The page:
People are not purely good or evil

I spent most of the series debating whose side each of the characters were on. Was Ben really taking orders from Jacob, or his scheming twin brother? Was Charles Widmore actually helping the castaways as he claimed, or on the Island for his own personal gain? But it is impossible to answer these questions. Sayid, Sawyer, Kate were all very flawed human beings, murders, con-men, who turned out to be very good people. Even the Man in Black didn’t just wear cloak of darkness. I think this is why Charles Widmore remained blatantly absent from the series finale. Lost couldn’t answer whose side Widmore was on, because like all of the other characters, he was never on just one team.

It’s ok to not always be No. 1

The most poignant moment of the series finale for me was when Ben graciously and humbly accepted the position as Hurley’s No. 2. It was only fitting that he was the one to hand over the bottle used to anoint Hurley as the new Jacob. Here was a man who longed to be “special,” asking Jacob back in Season 5, what about me? He followed Fake Locke blindly on the promise of being in charge of the Island once MIB escaped. He would do anything to be leader, including standing back when the only thing he ever loved, his daughter Alex, was killed. Ben’s story arch was one of the most successful in my opinion. He was able to acknowledge his failures, apologize to Locke for murdering him out of sheer jealousy, but accept that he still had more work to do before he could follow the rest of the castaways into the next world.

There are always more questions

If there is anything Lost has taught us is that we can never have all the answers. Master plans don’t always turn out the way we hoped, and there can be more than one answer to the same question. Even Desmond, who was the most enlightened of the bunch, didn’t know everything and was proven fallible.

While the Mother was bat shit crazy, she did provide one piece of insight: “any answer I give you will just lead to more questions.” Any resolution about what the Island was would have inevitably led to even more questions. The Island is meant to be something different for each one of us, a place of growth and enlightenment that can’t be explained simply or logically. The only explanation I can wrap my mind around is it is the place where people who are lost go to be found.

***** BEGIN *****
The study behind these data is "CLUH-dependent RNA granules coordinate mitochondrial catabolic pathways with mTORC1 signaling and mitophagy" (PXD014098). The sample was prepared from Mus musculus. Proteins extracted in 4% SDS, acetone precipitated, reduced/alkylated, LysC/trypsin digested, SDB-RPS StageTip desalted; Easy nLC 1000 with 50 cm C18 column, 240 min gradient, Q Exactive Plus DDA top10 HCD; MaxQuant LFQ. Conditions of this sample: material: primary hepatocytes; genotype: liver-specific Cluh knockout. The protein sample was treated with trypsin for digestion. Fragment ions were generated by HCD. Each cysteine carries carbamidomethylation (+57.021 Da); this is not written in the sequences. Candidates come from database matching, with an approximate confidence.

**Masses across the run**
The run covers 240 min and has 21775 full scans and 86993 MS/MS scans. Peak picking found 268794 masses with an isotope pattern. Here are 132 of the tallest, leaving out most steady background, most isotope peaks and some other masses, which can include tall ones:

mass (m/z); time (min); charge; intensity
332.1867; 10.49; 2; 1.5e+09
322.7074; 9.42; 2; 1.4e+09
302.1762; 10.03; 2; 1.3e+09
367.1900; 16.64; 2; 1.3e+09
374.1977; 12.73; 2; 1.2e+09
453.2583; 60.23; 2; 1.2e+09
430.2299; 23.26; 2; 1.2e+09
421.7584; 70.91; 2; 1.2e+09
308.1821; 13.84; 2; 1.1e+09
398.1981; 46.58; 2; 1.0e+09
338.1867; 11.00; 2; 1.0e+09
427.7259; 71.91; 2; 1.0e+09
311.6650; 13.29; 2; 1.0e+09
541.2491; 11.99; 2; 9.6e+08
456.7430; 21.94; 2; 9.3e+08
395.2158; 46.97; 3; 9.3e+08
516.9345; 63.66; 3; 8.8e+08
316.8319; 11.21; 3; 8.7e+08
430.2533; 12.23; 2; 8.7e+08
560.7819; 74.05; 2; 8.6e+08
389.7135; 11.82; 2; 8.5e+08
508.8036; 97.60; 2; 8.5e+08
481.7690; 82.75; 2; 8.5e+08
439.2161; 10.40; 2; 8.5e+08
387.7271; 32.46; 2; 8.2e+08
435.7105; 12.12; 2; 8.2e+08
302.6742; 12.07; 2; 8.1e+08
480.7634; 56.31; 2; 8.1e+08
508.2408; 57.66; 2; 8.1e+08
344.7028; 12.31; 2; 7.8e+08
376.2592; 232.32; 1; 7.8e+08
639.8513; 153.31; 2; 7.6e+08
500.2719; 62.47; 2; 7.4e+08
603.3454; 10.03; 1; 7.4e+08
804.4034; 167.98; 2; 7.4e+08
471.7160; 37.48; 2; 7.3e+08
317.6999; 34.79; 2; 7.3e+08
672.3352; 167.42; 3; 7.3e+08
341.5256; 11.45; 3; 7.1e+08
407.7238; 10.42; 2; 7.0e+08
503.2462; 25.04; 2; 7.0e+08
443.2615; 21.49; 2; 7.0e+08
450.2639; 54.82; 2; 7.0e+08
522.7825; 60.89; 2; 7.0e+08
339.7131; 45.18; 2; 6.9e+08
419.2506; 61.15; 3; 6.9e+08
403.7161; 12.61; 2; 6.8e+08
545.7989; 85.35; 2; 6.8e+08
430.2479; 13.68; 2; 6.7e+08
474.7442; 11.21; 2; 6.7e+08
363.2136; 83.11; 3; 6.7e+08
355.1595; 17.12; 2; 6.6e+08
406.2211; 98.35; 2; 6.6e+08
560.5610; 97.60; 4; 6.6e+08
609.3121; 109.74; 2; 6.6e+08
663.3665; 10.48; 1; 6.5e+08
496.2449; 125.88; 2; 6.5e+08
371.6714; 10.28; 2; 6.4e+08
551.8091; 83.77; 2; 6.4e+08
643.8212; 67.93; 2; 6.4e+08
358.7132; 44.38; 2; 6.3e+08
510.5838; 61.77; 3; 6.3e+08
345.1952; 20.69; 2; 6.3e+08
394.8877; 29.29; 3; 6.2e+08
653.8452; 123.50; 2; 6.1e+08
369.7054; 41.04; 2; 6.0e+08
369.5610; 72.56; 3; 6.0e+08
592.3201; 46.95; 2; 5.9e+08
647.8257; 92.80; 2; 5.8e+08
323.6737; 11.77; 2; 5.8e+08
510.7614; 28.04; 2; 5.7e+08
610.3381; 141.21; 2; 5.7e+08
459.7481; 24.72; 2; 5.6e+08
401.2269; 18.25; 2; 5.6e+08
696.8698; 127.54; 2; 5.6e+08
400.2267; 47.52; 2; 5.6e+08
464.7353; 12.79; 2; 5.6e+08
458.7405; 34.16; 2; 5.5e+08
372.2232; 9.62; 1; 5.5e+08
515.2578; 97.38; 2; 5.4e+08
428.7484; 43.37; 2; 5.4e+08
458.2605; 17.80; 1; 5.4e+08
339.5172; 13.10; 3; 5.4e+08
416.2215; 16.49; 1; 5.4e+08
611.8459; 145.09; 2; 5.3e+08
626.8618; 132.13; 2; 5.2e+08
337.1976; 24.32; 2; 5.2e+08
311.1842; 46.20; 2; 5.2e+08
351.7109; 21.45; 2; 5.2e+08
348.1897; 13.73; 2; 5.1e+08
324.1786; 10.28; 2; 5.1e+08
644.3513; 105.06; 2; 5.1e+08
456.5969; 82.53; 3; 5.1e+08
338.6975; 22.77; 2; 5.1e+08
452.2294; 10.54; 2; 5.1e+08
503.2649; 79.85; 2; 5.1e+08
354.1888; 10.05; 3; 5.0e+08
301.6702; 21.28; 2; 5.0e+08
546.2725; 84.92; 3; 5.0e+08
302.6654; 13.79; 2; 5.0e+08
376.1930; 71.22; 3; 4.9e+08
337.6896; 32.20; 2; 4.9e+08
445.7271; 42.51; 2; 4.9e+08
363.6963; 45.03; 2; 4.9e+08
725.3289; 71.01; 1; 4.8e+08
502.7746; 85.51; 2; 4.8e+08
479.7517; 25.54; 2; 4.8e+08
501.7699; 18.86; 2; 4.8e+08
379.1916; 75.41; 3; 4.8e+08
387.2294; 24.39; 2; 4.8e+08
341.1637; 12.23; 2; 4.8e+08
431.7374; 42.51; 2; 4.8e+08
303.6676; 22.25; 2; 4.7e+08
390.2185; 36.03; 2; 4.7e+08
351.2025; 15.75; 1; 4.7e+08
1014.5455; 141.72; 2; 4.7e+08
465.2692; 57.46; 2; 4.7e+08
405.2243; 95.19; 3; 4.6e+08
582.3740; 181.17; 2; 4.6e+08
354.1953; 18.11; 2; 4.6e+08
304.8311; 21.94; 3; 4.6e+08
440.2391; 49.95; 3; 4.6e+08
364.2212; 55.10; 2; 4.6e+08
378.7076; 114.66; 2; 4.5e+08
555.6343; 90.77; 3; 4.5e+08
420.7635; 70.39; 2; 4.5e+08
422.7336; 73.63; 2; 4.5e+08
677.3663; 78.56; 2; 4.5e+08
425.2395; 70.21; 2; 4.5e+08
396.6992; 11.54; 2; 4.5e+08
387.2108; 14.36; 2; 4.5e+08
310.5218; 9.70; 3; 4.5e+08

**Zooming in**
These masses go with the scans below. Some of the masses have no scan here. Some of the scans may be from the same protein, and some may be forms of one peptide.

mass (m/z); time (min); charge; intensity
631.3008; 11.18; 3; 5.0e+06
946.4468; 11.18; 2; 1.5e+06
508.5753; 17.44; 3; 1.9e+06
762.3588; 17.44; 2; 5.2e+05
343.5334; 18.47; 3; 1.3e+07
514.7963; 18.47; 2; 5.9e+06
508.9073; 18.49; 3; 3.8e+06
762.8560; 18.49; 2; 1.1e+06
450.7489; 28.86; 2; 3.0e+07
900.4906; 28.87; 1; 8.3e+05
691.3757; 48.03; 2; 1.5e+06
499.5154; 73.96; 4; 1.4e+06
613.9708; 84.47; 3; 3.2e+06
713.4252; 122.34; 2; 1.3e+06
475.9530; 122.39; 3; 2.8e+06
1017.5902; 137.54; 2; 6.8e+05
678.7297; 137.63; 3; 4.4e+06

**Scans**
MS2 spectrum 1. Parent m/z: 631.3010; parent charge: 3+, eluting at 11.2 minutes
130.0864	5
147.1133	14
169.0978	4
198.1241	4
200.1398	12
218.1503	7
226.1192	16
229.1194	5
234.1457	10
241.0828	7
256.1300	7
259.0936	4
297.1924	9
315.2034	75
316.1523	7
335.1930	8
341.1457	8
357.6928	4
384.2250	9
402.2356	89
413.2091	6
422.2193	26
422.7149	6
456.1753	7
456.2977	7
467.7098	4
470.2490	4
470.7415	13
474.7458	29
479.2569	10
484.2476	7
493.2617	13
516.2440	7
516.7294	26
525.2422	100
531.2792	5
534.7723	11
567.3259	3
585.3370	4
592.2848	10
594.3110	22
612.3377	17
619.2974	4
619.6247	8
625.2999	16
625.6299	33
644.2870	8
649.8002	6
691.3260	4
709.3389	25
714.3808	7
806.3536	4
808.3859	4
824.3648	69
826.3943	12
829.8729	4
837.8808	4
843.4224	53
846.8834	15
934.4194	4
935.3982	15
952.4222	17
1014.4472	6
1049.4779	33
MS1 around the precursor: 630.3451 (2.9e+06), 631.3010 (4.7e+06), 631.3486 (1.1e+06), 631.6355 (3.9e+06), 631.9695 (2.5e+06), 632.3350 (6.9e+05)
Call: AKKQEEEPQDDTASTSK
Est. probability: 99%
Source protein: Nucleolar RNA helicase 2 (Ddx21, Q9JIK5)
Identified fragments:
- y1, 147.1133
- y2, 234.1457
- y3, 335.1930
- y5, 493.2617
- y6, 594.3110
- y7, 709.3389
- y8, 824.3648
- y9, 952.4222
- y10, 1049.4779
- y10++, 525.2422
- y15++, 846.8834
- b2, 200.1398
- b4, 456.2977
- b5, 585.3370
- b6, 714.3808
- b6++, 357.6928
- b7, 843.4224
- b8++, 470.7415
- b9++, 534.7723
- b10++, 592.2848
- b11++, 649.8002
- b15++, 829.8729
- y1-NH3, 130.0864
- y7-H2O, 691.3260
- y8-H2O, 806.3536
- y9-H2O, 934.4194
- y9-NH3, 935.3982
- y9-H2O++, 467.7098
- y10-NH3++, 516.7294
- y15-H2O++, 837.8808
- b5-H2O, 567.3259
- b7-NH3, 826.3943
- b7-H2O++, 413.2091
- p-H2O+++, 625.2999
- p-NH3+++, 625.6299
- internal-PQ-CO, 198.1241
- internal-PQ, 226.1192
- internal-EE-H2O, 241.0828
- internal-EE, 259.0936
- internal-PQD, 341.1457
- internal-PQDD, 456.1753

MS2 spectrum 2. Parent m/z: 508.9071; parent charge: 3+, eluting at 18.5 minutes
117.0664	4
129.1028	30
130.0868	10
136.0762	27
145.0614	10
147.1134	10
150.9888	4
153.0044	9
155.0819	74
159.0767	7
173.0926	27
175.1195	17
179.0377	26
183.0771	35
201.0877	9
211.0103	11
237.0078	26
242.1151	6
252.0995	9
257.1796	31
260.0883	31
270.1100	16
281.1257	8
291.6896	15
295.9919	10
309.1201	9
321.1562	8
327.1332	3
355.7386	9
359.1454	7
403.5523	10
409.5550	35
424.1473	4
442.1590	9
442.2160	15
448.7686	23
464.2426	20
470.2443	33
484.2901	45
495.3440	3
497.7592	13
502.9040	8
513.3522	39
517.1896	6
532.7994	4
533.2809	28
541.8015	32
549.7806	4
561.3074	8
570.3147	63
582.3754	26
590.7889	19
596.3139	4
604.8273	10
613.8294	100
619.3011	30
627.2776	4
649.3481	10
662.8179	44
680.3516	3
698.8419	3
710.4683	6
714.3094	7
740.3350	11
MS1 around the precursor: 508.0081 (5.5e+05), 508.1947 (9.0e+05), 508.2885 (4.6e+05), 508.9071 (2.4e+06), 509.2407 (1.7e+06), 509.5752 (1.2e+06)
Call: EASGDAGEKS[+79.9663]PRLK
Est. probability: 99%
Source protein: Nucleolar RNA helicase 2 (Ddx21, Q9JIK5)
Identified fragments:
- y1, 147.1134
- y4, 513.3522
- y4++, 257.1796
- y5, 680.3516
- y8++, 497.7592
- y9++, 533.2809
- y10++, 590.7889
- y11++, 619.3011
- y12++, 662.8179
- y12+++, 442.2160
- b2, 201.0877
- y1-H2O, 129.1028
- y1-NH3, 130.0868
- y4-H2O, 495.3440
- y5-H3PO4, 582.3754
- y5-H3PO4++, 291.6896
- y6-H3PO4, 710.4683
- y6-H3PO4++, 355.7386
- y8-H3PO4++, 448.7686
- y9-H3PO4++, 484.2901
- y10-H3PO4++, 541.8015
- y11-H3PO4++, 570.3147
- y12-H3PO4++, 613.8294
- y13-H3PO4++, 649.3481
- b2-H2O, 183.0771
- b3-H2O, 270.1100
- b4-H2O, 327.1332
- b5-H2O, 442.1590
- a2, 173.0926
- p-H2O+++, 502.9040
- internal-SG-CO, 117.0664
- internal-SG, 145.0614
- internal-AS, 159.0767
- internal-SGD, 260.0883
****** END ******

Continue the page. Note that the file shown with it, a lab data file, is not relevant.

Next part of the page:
Daryl said...

So Jeanine you and I have exchanged quick comments about the finale. Here is what I think. I'm not of the school of thought that the island was the real world. I think that the cast did in fact die in a plane crash and that the island was either Hell or lower Purgatory (see Dante's Divine Comedy). I believe that what they all fought through is supposed to be some representation of the fight for redemption, the fight to achieve Heaven. Some made it while others clearly did not. How else would you explain why Michael was stuck as a whispering voice. Many religions (and we know for a fact the writers used religions from around the world to inspire concepts) talk about a journey that takes place after your Human life ends. Such a journey cannot end until you have completed what is required of you. That would explain why Jacob was still able to pass off the right to "protect the island" even after he was "killed" by Ben. I think the idea of the island being hell or some level of purgatory helps explain all the fantastical things as well, but in the end, who cares about the unexplained weirdness. All in all, the journey was great, and in the end our faulted characters found redemption.